U.S. Air Force Research Lab Launches Spacecraft Thermal Control Technology

  • Our Bureau
  • 08:59 AM, October 22, 2021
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U.S. Air Force Research Lab Launches Spacecraft Thermal Control Technology
ASETS-II image supporting the oscillating heat programs developed at the AFRL Space Vehicles Directorate.

The U.S. Air Force Research Laboratory has partnered with ThermAvant Technologies and Maxar Technologies to develop and deploy the next generation of spacecraft thermal control technology.

The groundbreaking technology, Oscillating Heat Pipes (OHPs), provides lightweight and highly efficient temperature control on higher power yet smaller spacecraft. The OHP was recently launched in the second quarter of 2021 on a Maxar-built satellite.

Using OHPs instead of an active thermal management subsystem enables the United States Space Force to accomplish its missions at a lower cost.

It should be noted that though the structure of the OHP is static the fluid oscillates within the micro-channels of the structure, causing the heat transfer.

“Oscillating heat pipes have flown in space before, but now OHPs are being relied upon to serve a mission purpose,” said Jon Allison, the thermal thrust lead, for the Spacecraft Component Technology Branch of the AFRL Space Vehicles Directorate. “The on-orbit operation of OHPs marks an important milestone in the technology transition.”

Allison’s colleague, Brent Taft, has spent more than a decade leading Air Force OHP research, and said he is ecstatic to see OHPs now being used on real world spacecraft.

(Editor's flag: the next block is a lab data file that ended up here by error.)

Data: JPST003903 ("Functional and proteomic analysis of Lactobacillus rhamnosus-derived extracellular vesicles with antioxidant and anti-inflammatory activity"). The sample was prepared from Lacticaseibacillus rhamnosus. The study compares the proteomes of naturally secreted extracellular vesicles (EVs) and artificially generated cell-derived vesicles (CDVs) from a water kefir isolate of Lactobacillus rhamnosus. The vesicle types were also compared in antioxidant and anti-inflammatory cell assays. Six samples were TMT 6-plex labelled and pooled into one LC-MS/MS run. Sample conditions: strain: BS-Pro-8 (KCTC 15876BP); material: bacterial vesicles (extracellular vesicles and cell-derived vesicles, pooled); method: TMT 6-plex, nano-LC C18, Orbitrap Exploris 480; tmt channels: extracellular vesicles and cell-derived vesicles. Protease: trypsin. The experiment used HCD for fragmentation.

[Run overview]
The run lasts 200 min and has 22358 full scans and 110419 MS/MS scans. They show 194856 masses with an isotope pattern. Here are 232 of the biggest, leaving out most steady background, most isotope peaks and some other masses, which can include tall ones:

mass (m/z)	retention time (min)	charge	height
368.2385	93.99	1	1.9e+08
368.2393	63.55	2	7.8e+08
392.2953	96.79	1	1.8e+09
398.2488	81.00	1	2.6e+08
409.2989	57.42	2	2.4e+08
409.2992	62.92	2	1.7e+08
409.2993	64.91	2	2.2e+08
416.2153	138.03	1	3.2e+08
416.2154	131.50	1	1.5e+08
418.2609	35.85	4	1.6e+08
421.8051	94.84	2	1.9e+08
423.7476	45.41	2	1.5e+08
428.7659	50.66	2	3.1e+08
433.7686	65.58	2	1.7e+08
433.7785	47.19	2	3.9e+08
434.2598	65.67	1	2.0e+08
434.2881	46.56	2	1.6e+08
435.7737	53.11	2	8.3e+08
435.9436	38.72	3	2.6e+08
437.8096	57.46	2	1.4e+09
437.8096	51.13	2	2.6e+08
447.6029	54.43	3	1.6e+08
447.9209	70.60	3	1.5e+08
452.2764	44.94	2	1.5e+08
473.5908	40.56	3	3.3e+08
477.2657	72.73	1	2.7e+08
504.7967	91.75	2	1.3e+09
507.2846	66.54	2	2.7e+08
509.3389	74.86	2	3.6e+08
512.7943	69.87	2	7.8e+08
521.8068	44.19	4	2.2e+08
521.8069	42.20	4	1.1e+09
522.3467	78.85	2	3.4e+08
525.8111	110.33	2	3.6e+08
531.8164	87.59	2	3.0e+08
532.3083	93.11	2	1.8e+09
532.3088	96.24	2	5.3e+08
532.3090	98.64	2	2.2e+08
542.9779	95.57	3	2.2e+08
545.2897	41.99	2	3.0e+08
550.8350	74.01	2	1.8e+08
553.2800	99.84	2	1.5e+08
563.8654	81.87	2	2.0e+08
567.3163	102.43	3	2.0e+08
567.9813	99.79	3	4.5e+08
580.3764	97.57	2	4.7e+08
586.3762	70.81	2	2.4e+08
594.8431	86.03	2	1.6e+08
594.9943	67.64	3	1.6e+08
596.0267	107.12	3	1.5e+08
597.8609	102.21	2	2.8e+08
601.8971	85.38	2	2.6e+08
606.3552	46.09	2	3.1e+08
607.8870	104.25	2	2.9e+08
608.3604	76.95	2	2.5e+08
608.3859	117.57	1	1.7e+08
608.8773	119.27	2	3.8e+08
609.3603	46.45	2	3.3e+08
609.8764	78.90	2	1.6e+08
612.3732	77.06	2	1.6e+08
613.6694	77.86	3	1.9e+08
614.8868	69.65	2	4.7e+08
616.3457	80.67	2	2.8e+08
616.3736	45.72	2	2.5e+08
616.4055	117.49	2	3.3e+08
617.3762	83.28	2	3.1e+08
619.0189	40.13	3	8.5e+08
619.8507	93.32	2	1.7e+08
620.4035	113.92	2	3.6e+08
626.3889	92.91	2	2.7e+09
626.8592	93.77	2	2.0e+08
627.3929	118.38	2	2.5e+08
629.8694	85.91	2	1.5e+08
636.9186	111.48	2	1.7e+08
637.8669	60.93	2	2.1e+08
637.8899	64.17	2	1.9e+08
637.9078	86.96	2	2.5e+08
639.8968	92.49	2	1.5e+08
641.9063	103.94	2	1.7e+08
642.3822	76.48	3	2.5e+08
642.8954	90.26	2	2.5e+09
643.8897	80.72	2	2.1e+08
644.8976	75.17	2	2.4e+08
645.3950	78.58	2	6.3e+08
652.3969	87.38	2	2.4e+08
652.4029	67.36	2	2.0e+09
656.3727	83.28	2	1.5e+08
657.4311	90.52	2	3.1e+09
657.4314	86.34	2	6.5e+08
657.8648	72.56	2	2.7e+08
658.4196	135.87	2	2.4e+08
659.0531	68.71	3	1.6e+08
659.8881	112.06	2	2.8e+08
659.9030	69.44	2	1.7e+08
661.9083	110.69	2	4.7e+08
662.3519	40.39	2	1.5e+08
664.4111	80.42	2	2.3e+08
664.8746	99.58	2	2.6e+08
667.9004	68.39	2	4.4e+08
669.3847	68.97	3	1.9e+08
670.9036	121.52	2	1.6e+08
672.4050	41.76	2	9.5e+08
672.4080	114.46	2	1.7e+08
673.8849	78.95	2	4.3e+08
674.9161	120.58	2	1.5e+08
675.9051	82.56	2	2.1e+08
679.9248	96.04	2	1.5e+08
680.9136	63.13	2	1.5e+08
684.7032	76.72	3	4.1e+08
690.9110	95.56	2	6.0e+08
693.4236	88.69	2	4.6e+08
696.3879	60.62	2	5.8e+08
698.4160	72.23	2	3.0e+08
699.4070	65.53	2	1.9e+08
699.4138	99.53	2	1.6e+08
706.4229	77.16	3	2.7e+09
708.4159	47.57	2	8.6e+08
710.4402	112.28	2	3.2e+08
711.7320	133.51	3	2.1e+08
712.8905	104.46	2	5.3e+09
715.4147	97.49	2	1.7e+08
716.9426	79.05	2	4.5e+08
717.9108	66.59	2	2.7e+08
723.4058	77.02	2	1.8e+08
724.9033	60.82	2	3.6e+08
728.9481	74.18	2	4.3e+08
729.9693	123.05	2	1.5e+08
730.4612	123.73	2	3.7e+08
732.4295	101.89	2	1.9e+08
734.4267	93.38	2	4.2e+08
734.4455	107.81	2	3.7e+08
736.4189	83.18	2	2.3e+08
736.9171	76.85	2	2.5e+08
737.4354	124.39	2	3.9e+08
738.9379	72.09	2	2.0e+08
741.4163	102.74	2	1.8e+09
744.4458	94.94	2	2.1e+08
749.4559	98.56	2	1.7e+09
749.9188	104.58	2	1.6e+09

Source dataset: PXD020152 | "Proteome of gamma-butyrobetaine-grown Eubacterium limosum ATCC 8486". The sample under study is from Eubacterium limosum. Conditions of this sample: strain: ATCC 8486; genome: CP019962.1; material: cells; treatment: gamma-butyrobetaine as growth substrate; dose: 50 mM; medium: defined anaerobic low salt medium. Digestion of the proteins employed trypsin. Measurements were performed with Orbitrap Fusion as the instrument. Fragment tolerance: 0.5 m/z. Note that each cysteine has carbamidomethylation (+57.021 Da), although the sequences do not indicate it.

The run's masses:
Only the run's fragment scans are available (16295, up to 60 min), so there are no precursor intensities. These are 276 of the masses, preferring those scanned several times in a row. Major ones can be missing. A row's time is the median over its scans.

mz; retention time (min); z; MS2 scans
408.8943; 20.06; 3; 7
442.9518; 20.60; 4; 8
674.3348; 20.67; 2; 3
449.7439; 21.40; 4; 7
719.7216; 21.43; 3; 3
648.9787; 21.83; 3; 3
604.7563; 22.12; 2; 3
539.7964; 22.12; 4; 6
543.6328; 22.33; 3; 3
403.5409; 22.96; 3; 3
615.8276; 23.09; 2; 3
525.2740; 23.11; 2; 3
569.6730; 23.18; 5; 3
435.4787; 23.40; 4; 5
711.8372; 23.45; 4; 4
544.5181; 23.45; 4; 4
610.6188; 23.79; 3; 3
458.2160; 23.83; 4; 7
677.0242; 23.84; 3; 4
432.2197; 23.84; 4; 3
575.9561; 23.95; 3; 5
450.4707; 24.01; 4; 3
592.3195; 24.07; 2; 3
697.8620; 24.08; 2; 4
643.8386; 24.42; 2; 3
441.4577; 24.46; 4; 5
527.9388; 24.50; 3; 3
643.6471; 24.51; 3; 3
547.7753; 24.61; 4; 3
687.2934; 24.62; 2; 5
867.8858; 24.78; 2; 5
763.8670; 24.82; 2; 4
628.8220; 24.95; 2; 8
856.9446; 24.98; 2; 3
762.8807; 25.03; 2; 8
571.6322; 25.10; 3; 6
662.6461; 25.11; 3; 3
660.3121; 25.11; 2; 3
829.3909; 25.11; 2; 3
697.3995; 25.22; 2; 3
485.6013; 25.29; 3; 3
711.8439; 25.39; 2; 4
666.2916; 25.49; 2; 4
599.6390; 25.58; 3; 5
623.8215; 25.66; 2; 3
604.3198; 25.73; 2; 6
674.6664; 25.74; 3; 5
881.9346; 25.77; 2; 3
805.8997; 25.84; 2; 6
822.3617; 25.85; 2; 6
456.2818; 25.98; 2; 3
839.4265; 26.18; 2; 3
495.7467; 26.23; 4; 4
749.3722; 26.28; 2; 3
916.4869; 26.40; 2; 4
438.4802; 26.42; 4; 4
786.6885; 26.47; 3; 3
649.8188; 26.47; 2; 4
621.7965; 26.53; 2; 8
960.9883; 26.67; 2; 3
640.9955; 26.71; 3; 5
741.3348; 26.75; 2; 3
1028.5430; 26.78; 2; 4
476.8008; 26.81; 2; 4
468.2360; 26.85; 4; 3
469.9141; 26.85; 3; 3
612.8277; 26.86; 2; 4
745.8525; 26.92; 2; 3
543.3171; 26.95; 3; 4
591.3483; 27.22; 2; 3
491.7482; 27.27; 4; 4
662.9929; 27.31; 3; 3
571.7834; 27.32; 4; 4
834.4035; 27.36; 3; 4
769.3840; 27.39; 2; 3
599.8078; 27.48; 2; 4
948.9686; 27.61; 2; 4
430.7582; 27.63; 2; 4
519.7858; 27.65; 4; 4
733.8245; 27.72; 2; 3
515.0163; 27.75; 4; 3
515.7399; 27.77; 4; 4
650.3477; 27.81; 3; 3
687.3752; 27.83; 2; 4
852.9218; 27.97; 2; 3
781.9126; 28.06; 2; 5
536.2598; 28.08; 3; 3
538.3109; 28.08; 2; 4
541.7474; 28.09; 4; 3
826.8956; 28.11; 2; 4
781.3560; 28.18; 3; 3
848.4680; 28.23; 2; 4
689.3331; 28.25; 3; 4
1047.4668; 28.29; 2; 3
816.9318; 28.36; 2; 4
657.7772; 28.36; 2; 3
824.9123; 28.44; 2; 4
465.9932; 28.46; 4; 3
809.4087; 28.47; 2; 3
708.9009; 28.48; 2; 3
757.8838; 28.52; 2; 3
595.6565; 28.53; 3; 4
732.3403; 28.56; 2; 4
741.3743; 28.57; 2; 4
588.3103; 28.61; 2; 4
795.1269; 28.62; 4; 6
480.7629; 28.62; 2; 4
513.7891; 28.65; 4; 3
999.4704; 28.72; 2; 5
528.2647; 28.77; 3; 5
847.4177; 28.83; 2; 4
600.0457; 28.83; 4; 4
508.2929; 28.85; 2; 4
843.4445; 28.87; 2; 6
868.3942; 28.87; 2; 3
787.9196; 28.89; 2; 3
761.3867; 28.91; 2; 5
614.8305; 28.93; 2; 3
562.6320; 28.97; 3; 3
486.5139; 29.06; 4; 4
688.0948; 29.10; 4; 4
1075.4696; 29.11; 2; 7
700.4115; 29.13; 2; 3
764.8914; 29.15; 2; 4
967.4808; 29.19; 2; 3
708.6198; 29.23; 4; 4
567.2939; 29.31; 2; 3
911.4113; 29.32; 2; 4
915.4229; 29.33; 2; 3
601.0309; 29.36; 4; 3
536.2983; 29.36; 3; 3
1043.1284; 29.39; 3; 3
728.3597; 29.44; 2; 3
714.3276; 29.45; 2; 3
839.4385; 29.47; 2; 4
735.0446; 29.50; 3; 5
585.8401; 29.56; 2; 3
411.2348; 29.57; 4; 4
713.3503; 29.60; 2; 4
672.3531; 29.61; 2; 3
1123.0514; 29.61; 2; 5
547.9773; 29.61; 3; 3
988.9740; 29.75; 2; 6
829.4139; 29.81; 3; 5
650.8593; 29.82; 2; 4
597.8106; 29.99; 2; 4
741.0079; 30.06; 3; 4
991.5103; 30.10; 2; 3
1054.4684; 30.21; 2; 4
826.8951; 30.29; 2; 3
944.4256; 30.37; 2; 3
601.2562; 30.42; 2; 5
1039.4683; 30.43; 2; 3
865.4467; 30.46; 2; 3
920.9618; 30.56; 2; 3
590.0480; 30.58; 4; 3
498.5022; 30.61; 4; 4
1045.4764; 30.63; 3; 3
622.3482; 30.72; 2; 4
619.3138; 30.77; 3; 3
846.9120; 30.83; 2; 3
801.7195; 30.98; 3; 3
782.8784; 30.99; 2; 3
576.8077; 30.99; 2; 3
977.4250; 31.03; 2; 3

“The success of this transition builds upon AFRL and ThermAvant efforts to develop and validate an oscillating heat pipe operating limits model,” Taft said. “AFRL tested early OHP designs in the Advanced Structurally Embedded Thermal Spreader (ASETS) microgravity aircraft flight campaign in 2012, and the ASETS-II experiment on OTV-5 (aka X-37B) in 2017.”

According to AFRL and their industry partners, OHPs are the future of spacecraft thermal control.

Allison explained this circuitous technology development path leading from military service laboratories, to private industry, and then back to the military, is actually a common approach.

The incorporation of the OHPs on an operational satellite is a big step forward.  AFRL believes this represents the start of the fourth generation of spacecraft thermal control.

“We have seen how every generation heralds a new era in spacecraft thermal control by introducing a new, revolutionary technology,” Allison said. “The first generation used only thermal conduction, the second generation introduced heat pipes, and the third generation introduced loop heat pipes. The advent of each new generation enabled larger, more powerful spacecraft.”

Allison believes now is the time for the next generation, and OHPs are the perfect technology to enable future missions.

“We expect OHPs to be the linchpin thermal control technology on satellites from 2020 to 2040,” Allison said. “It’s my proposition that the fourth era is defined by oscillating heat pipes, and that the revolution that OHPs enable will be not so much focused on larger and more powerful spacecraft, but smaller and more powerful spacecraft.”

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